Press release via email: Six members of the grassroots organization 99Rise disrupted the nation’s highest Court this morning, issuing a series of statements protesting recent court rulings that facilitate enormous increases in campaign spending by a tiny fraction the wealthiest 1%. Protestors rose one by one to deliver their statements to the Court, demanding they “Reverse McCutcheon and overturn Citizens United,” before…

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“American Plutocracy”

Tim Kuhner has posted this draft on SSRN (forthcoming, Kings Law Journal).  Here is the abstract: This essay explores the linkages between economic inequality, political inequality, and money in politics. Said another way, it explores the linkages between Thomas Piketty, Gilens & Page, and campaign finance law. It argues that the U.S. Supreme Court has constructed and justified a new form of government called plutocracy. Campaign finance…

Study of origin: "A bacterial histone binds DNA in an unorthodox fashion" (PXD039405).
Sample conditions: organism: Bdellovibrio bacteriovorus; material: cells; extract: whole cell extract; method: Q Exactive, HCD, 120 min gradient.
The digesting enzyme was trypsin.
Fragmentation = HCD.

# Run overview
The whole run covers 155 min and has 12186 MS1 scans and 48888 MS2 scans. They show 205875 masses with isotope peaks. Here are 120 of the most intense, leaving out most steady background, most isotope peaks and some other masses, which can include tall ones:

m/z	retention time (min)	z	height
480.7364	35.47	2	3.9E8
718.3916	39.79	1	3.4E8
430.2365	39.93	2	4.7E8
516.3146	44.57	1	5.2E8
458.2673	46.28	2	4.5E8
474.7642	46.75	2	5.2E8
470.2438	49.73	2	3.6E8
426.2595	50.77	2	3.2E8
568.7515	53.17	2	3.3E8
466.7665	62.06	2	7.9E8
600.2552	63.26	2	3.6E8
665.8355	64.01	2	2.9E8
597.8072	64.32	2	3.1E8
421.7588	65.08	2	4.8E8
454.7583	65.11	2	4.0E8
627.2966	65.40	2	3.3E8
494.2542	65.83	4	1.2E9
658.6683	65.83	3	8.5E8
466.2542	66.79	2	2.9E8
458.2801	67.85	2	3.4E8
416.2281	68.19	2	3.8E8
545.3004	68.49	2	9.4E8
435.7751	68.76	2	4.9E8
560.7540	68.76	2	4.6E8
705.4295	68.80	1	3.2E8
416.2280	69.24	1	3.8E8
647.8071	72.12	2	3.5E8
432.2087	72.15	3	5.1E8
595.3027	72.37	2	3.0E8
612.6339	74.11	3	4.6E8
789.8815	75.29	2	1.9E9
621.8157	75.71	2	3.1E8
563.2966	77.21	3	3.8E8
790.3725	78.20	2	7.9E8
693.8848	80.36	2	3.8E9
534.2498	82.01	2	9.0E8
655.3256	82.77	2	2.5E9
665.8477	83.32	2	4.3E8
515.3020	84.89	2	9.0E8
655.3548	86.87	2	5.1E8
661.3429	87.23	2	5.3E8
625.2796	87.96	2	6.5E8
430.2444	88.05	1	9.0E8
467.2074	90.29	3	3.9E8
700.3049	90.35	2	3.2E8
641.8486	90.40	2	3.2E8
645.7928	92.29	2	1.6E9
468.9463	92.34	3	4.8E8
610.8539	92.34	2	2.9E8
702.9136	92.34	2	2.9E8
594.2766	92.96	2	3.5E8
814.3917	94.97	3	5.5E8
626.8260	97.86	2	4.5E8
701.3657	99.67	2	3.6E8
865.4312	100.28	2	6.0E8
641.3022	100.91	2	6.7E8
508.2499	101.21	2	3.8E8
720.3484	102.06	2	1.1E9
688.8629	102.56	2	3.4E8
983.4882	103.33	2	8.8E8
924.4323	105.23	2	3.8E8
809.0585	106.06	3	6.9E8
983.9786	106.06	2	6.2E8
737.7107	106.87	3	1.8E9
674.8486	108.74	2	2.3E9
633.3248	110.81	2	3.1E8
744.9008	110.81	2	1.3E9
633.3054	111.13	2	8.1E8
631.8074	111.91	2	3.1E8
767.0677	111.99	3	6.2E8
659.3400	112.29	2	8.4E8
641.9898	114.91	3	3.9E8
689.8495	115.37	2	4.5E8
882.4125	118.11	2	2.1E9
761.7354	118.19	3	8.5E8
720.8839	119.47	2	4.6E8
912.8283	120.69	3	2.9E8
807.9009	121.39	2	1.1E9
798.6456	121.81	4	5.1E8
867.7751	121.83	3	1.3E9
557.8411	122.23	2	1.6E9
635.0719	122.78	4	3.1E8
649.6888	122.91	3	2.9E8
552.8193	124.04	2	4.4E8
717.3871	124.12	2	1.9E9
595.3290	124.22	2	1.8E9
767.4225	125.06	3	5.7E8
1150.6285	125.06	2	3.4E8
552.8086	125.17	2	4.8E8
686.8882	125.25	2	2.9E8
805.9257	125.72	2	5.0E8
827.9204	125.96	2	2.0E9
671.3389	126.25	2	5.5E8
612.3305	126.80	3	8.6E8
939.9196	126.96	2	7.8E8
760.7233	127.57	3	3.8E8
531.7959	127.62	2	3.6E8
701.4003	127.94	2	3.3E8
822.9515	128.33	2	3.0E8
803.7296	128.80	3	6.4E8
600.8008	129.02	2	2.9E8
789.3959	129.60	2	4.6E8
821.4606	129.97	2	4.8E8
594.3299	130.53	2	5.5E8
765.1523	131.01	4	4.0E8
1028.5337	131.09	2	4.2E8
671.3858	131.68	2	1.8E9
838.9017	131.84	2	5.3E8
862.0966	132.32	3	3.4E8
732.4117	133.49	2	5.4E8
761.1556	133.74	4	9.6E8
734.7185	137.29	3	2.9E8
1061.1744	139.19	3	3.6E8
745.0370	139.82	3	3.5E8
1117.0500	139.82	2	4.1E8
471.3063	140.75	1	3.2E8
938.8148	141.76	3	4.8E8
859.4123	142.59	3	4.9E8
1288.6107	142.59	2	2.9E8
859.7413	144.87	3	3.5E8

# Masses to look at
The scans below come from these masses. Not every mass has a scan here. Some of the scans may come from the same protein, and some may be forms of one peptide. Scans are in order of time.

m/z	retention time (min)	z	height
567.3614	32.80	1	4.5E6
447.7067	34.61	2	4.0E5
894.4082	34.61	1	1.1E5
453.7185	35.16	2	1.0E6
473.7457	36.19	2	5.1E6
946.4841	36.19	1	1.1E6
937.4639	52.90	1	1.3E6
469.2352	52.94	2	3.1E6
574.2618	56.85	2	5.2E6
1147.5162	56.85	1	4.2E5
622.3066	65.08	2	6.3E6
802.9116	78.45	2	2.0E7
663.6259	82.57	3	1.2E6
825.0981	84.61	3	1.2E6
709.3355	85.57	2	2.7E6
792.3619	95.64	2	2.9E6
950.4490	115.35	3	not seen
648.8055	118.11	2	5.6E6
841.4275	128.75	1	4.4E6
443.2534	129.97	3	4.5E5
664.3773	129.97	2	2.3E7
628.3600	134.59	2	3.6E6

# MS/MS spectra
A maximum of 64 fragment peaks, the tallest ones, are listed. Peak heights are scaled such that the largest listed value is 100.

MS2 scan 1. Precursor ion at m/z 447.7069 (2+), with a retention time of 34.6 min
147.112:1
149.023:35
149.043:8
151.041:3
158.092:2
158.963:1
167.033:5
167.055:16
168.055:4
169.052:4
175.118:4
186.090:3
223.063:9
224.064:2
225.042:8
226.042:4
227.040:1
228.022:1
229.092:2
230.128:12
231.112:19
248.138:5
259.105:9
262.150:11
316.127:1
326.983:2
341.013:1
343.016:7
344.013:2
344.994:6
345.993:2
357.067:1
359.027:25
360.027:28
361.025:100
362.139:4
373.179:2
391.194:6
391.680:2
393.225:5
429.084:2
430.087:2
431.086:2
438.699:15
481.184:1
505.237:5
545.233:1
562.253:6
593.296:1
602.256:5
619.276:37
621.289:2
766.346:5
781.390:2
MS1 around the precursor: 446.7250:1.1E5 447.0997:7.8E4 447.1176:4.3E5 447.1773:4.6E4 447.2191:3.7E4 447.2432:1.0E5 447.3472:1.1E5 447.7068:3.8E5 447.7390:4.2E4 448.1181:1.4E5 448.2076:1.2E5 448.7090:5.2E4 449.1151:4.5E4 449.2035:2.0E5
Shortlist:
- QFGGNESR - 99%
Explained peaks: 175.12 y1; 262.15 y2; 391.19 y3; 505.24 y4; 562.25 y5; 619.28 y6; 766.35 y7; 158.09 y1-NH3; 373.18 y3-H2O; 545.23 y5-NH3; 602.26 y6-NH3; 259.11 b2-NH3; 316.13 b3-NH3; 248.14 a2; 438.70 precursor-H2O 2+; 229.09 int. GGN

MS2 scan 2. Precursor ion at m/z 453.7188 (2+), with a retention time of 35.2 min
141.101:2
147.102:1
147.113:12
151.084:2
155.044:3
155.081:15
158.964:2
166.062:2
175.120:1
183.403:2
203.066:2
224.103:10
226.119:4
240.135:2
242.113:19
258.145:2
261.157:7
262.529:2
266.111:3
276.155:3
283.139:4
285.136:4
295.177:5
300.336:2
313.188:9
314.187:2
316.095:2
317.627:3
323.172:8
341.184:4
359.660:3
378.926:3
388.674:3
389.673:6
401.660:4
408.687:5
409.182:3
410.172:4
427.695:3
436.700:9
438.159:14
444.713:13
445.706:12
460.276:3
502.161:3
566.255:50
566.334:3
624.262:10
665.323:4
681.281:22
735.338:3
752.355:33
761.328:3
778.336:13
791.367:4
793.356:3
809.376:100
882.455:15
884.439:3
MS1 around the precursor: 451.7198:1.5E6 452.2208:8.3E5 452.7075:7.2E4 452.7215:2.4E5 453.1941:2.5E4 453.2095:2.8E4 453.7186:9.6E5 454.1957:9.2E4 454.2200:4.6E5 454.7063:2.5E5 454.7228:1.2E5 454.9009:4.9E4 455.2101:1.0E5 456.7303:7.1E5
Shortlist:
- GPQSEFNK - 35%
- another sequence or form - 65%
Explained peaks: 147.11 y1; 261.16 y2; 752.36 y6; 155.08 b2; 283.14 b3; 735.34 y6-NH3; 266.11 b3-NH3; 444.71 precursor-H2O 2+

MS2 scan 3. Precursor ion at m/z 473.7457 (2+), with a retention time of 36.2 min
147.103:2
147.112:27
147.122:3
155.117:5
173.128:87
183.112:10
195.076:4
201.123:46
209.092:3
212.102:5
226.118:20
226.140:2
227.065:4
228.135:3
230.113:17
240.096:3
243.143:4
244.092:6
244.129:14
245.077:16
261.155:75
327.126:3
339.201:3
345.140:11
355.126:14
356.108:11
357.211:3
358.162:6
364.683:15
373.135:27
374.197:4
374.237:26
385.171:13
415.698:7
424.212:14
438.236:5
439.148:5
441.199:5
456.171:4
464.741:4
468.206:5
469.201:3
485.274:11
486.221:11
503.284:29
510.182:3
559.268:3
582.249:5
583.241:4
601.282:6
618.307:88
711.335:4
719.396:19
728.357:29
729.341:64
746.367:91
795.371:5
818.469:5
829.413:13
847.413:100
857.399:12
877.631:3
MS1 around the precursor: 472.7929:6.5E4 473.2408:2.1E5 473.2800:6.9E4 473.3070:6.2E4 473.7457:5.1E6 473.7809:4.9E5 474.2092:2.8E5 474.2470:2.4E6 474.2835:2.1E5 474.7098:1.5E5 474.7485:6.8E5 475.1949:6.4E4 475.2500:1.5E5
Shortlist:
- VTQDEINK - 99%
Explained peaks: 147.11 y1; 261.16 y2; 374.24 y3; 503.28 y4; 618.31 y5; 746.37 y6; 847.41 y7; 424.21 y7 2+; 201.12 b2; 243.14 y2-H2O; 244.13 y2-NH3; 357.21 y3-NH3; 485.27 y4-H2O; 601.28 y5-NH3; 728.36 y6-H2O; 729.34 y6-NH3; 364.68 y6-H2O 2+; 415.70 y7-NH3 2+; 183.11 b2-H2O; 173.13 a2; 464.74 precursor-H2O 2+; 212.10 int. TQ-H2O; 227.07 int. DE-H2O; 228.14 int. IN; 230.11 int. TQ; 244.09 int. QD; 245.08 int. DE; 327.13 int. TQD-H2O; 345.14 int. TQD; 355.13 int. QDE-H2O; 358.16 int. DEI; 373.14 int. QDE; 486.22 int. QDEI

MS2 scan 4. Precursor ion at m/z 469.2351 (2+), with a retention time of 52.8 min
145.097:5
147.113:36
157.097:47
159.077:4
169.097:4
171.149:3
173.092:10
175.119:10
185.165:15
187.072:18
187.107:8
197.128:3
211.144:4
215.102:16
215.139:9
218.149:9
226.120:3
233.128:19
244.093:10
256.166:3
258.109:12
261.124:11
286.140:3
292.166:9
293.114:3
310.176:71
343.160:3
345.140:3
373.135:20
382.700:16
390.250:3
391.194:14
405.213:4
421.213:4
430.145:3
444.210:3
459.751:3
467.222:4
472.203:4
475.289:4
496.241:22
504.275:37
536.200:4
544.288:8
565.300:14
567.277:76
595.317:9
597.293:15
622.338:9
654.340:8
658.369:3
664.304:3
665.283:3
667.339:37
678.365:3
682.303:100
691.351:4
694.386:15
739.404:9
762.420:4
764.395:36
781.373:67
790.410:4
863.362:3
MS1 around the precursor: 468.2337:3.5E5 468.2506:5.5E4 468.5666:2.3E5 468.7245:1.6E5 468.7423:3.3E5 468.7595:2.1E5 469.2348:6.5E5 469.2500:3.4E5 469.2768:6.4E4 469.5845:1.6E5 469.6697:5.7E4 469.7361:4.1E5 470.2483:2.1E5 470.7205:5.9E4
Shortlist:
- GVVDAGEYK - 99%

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Floyd Abrams Speech on First Amendment Discusses McCutcheon, Citizens United

Via Concurring Opinions: You may agree or disagree with the positions we took or the clients for whom we took them. But one thing is common to all of the examples I have just cited to you. No one in any of these matters — not any opponent, not any judge, no one — said anything to the effect that since our client was a corporation that it had no First Amendment rights and should not be heard to say that those rights had been violated. I do not…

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“The New Normal in Election and Political Law”